Many years later I was managing a small group of contractors on a project (I was also designer for this project) and I casually mentioned during a design meeting that we could calculate the score we needed by doing a weighted average of the various datapoints we already had. One developer mentioned outright that he would need me to write up the weighted average routine in psuedocode and I suspect the other developer felt the same way but was less forthcoming about his ignorance. Floored but already stuck with these guys, but then again... they're contractors and I believe they've been able to keep themselves employed since.
At the end of the day, I'm one of those who thinks math and computer science is like solving puzzles... I would rather hire someone who likes solving all kinds of puzzles than one who has an admitted weakness in some (but perhaps not all) puzzles. If you indeed hate math that much I think you need to do some soul searching and figure out what sub-field of CS would be best suited to you. If you go into a field that requires math and you suck at it you'll probably be eclipsed by others more adept at it. On the other hand a lot of people who like math and CS are quite content to end their careers there... so if you have a growth plan that gets you out of CS work within a few years of graduating...
If you think of regular crystals as "space crystals" instead and that they have a regular structure that repeats in space then "time crystals" doesn't sound so awkward a term. Indeed that's what the principle investigator suggested was his inspiration... eg if Einstein said space and time are really "space-time" then could we have the "space-time" equivalent of crystals but repeating in time instead? At least that's how I'm reading the article.
Where I'm losing it... is that I never thought "space crystals" broke the symmetry of uniform space but instead that quantization seemed to me to be a function of the crystal (or atoms), not space itself.
However, taking the physicists enthusiasm at face value, this clearly appears (to me at least) to be another research avenue into unifying the space-time concept of general relativity with the incompatible space-time concept of quantum mechanics, and as far as I know the only one do-able in a laboratory. (Gravity wave experiments are detectors for events that happened "outside of a laboratory".) So... it's easy for me to share the enthusiasm even though I don't quite get it.
Minor one first
WHAT WERE THE ACTUAL COMMENTS??? Can anyone tell me? I've taken comments out of context before and been offended only to be embarrassed when I finally understood the context. In this case, I'm not given the chance to come to my own conclusions as no one is posting the actual comments, only how others perceived them.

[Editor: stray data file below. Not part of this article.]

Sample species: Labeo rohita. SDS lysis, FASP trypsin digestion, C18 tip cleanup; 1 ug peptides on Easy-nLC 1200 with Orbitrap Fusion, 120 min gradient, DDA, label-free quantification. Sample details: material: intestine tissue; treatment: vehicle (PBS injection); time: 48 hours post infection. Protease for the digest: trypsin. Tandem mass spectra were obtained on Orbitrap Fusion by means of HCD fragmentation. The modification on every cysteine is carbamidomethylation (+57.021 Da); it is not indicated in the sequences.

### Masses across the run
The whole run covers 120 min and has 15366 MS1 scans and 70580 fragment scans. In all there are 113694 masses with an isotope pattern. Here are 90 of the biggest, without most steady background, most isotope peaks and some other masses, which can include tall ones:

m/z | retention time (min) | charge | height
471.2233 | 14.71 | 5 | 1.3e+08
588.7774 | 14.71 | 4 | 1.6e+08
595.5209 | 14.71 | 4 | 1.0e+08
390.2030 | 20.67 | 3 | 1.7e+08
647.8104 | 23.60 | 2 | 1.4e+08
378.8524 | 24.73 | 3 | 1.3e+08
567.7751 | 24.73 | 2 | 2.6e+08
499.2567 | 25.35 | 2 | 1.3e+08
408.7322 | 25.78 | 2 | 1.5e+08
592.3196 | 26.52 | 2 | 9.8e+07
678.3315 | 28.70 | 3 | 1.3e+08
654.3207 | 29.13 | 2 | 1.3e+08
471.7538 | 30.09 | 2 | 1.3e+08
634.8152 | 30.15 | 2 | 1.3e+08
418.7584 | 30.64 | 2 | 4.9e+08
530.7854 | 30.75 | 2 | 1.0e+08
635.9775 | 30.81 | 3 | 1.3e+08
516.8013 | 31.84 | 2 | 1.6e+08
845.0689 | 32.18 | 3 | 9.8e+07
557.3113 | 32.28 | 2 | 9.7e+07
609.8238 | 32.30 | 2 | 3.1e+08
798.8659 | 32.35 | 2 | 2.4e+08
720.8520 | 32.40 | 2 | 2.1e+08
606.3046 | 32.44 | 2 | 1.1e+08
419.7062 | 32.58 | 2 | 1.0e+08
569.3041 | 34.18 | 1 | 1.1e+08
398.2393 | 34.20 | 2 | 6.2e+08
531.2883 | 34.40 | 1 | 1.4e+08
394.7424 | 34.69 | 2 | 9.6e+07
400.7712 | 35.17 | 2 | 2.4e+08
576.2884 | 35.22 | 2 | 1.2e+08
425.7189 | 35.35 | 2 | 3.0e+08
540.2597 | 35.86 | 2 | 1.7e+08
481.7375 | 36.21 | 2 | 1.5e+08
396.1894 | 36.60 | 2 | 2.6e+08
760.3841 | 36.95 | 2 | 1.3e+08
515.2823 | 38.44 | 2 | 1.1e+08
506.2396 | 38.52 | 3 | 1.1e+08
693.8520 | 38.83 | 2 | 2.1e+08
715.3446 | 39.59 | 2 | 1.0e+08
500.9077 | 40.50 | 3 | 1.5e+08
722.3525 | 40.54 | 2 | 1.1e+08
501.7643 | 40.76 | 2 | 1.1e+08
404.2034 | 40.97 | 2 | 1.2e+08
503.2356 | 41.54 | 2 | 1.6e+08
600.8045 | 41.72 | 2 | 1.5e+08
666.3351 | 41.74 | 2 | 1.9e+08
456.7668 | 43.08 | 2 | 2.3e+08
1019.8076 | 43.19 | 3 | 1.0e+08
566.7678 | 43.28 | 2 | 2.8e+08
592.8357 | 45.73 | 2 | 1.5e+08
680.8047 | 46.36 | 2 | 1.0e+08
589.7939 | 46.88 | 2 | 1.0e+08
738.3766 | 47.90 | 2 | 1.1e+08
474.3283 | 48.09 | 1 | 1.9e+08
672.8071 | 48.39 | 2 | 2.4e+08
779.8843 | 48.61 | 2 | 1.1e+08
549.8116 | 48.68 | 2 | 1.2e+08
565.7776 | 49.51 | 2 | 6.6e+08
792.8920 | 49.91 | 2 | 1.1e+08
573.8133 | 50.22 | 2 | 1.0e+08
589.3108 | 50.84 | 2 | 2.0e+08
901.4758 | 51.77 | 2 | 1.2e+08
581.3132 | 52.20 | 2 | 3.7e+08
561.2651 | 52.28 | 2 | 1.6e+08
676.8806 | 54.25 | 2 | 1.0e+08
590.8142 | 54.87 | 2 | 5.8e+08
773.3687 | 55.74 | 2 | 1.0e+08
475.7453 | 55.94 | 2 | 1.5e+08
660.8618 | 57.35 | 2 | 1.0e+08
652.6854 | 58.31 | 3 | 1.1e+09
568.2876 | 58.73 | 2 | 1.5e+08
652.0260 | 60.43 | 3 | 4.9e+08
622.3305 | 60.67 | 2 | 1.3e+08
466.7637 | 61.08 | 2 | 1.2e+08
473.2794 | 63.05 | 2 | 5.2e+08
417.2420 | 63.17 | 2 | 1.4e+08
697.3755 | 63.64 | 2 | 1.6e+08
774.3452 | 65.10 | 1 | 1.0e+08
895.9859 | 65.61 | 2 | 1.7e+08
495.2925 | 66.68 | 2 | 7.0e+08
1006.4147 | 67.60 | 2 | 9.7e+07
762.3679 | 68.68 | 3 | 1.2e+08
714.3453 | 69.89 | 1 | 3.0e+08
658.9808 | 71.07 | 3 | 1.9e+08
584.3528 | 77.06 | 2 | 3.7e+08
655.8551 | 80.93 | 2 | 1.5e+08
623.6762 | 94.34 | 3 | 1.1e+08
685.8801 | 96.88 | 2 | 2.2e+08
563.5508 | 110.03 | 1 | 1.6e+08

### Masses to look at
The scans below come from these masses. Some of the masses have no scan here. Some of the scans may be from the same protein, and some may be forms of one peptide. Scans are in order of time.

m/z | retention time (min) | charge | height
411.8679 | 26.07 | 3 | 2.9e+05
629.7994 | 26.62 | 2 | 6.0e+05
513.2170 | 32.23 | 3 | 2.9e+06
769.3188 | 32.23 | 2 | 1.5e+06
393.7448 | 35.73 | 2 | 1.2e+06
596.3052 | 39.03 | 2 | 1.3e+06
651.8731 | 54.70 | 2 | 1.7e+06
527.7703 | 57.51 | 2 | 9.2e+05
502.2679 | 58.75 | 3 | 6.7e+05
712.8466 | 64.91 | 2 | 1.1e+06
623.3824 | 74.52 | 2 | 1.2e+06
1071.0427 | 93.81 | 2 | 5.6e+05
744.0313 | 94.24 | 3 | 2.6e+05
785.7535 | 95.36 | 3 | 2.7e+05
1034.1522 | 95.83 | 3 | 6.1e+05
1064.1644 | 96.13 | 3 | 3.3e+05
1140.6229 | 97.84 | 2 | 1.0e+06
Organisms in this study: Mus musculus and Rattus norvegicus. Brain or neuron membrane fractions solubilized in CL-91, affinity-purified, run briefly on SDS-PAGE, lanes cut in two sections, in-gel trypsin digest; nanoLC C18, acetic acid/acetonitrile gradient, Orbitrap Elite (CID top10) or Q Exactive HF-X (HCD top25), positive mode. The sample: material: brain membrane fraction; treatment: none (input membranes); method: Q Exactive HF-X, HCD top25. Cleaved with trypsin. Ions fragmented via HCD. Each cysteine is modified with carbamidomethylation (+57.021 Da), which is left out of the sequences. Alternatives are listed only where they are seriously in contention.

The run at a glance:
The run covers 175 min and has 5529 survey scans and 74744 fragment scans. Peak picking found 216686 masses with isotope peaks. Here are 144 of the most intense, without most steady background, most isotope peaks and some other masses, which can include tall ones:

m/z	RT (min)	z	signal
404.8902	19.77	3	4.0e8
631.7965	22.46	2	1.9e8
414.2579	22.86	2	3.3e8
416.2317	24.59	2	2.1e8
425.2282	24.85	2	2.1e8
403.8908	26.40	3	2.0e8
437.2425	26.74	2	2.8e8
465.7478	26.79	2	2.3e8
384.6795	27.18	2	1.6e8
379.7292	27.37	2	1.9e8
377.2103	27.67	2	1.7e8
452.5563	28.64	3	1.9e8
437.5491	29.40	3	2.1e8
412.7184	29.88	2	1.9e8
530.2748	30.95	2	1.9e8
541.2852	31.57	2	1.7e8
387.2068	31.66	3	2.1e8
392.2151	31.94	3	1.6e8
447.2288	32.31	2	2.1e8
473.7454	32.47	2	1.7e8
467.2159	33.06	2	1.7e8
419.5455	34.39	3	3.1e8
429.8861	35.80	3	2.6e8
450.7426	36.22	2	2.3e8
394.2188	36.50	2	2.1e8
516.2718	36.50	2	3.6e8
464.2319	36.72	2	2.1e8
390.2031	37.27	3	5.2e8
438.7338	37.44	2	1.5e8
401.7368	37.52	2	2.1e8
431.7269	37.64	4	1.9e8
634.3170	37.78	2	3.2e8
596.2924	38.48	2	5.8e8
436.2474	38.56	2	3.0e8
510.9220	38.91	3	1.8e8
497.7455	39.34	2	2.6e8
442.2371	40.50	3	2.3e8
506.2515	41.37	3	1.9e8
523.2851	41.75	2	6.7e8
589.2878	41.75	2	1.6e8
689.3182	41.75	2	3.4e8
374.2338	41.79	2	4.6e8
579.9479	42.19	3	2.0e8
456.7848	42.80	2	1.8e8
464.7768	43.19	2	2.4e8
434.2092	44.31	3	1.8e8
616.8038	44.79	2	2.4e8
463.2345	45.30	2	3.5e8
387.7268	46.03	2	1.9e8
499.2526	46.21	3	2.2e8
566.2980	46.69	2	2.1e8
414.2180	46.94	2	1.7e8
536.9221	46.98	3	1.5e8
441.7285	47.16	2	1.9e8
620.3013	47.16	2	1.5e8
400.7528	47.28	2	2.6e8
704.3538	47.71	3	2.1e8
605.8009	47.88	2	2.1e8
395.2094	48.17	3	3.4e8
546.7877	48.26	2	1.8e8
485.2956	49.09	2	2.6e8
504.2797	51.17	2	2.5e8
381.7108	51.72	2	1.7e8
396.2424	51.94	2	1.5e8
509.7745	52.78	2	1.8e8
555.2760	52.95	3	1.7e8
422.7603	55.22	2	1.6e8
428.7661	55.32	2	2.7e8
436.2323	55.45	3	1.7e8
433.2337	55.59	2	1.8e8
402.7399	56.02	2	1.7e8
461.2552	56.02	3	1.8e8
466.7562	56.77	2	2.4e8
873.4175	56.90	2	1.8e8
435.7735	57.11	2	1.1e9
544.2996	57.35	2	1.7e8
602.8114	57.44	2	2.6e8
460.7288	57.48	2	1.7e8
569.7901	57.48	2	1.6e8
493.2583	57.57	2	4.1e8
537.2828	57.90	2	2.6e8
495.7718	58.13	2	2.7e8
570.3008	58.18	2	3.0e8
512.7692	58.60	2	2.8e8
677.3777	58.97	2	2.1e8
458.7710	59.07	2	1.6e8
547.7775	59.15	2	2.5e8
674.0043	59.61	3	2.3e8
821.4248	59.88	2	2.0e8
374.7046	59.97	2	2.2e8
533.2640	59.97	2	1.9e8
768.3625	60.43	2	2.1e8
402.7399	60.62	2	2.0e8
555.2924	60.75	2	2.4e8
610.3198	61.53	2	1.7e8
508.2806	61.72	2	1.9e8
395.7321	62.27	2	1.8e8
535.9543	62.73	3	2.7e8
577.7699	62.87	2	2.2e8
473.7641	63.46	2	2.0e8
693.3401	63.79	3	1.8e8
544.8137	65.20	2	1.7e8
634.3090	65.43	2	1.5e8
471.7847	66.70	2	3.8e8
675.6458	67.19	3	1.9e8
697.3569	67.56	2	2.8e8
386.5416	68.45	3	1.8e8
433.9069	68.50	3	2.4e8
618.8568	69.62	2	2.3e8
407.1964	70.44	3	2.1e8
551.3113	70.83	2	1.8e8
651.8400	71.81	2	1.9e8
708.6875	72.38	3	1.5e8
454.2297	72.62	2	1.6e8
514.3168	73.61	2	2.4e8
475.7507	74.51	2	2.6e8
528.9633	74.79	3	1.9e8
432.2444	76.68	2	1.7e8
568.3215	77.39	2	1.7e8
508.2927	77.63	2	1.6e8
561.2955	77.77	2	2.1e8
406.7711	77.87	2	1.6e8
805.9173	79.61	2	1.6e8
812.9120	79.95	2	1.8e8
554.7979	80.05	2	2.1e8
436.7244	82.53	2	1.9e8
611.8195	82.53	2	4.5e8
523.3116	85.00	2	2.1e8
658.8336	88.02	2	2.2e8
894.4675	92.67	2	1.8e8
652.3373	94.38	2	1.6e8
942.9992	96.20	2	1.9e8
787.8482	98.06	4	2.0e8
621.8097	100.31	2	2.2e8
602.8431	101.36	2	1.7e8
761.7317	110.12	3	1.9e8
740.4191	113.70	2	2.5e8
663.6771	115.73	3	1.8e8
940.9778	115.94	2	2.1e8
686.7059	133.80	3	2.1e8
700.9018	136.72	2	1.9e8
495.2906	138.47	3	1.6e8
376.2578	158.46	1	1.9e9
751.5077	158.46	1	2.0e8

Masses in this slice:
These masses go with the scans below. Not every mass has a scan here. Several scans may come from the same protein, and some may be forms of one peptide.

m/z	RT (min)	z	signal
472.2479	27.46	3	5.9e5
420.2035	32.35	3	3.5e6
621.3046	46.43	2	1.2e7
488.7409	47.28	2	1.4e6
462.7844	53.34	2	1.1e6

I have to wonder if this may be a watershed event for the public shaming response. Part of the utility of a justice system is enforcing proportional response/punishment for various crimes. Manslaughter warrants less of a penalty than murder, yet in both cases the victim is dead. What offense would warrant the the punishment of a public shaming as widespread as this one is? And if your answer is that it's OK here as it will also serve as a deterrent to others then what was your opinion of the RIAA suing a woman for $222,000?
Why is this even an "internet company" question... If I live in France and subscribe to a US magazine that I get in the mail could France sue that magazine for similar reasons? Would that US magazine be held accountable to French courts? Would/Could France prohibit that magazine from entering the country?
Agreed about making it illegal... but many US companies store passwords in clear text too. Most notably many cell phone companies store your PINs in cleartext... any agent at the carrier can see what yours is.
This has been a pet peeve of mine for years... when companies have (are required?) privacy policies about what they do with your personal information yet there's no discussion at all as to what they do with your passwords, it's like putting a bandaid on a severed artery.
My first exposure to the MS "Surface" term was a few years back when they used it to describe their TABLE offering.The coolest thing about this (IMHO) was the build-in "picture scanning" technology. (Scroll down to the "computer vision"/"object recognition" section.) I kinda hoped the new tablet would employ some of the same technology (I'd love to be able to lay a business card down on the face of the tablet and have it scan in automatically).
If MS did that... that would really rock the world!
Highway on-ramp lights.
Ok, this is a pet peeve of mine, but we're all programmers here. The situation is an on-ramp for a highway has 2 lanes each with traffic metering lights. One line has 2+ cars lined up, the other has none. New car rolls up to the neighboring lane and immediately the light turns green for him. WTF? Seems this is lazy programming. Two clock chips timing the green for each light, when the fairer method would be one timer that either gives all the traffic to the only light with cars queued up or evenly alternates between the 2 occupied lanes. Would that have been so hard for the original designers of the system to implement? To me this is the most visible sign of lazy programming I've even run across as an ordinary user.
Intel CPUs are not defective, they just act that way. -- Henry Spencer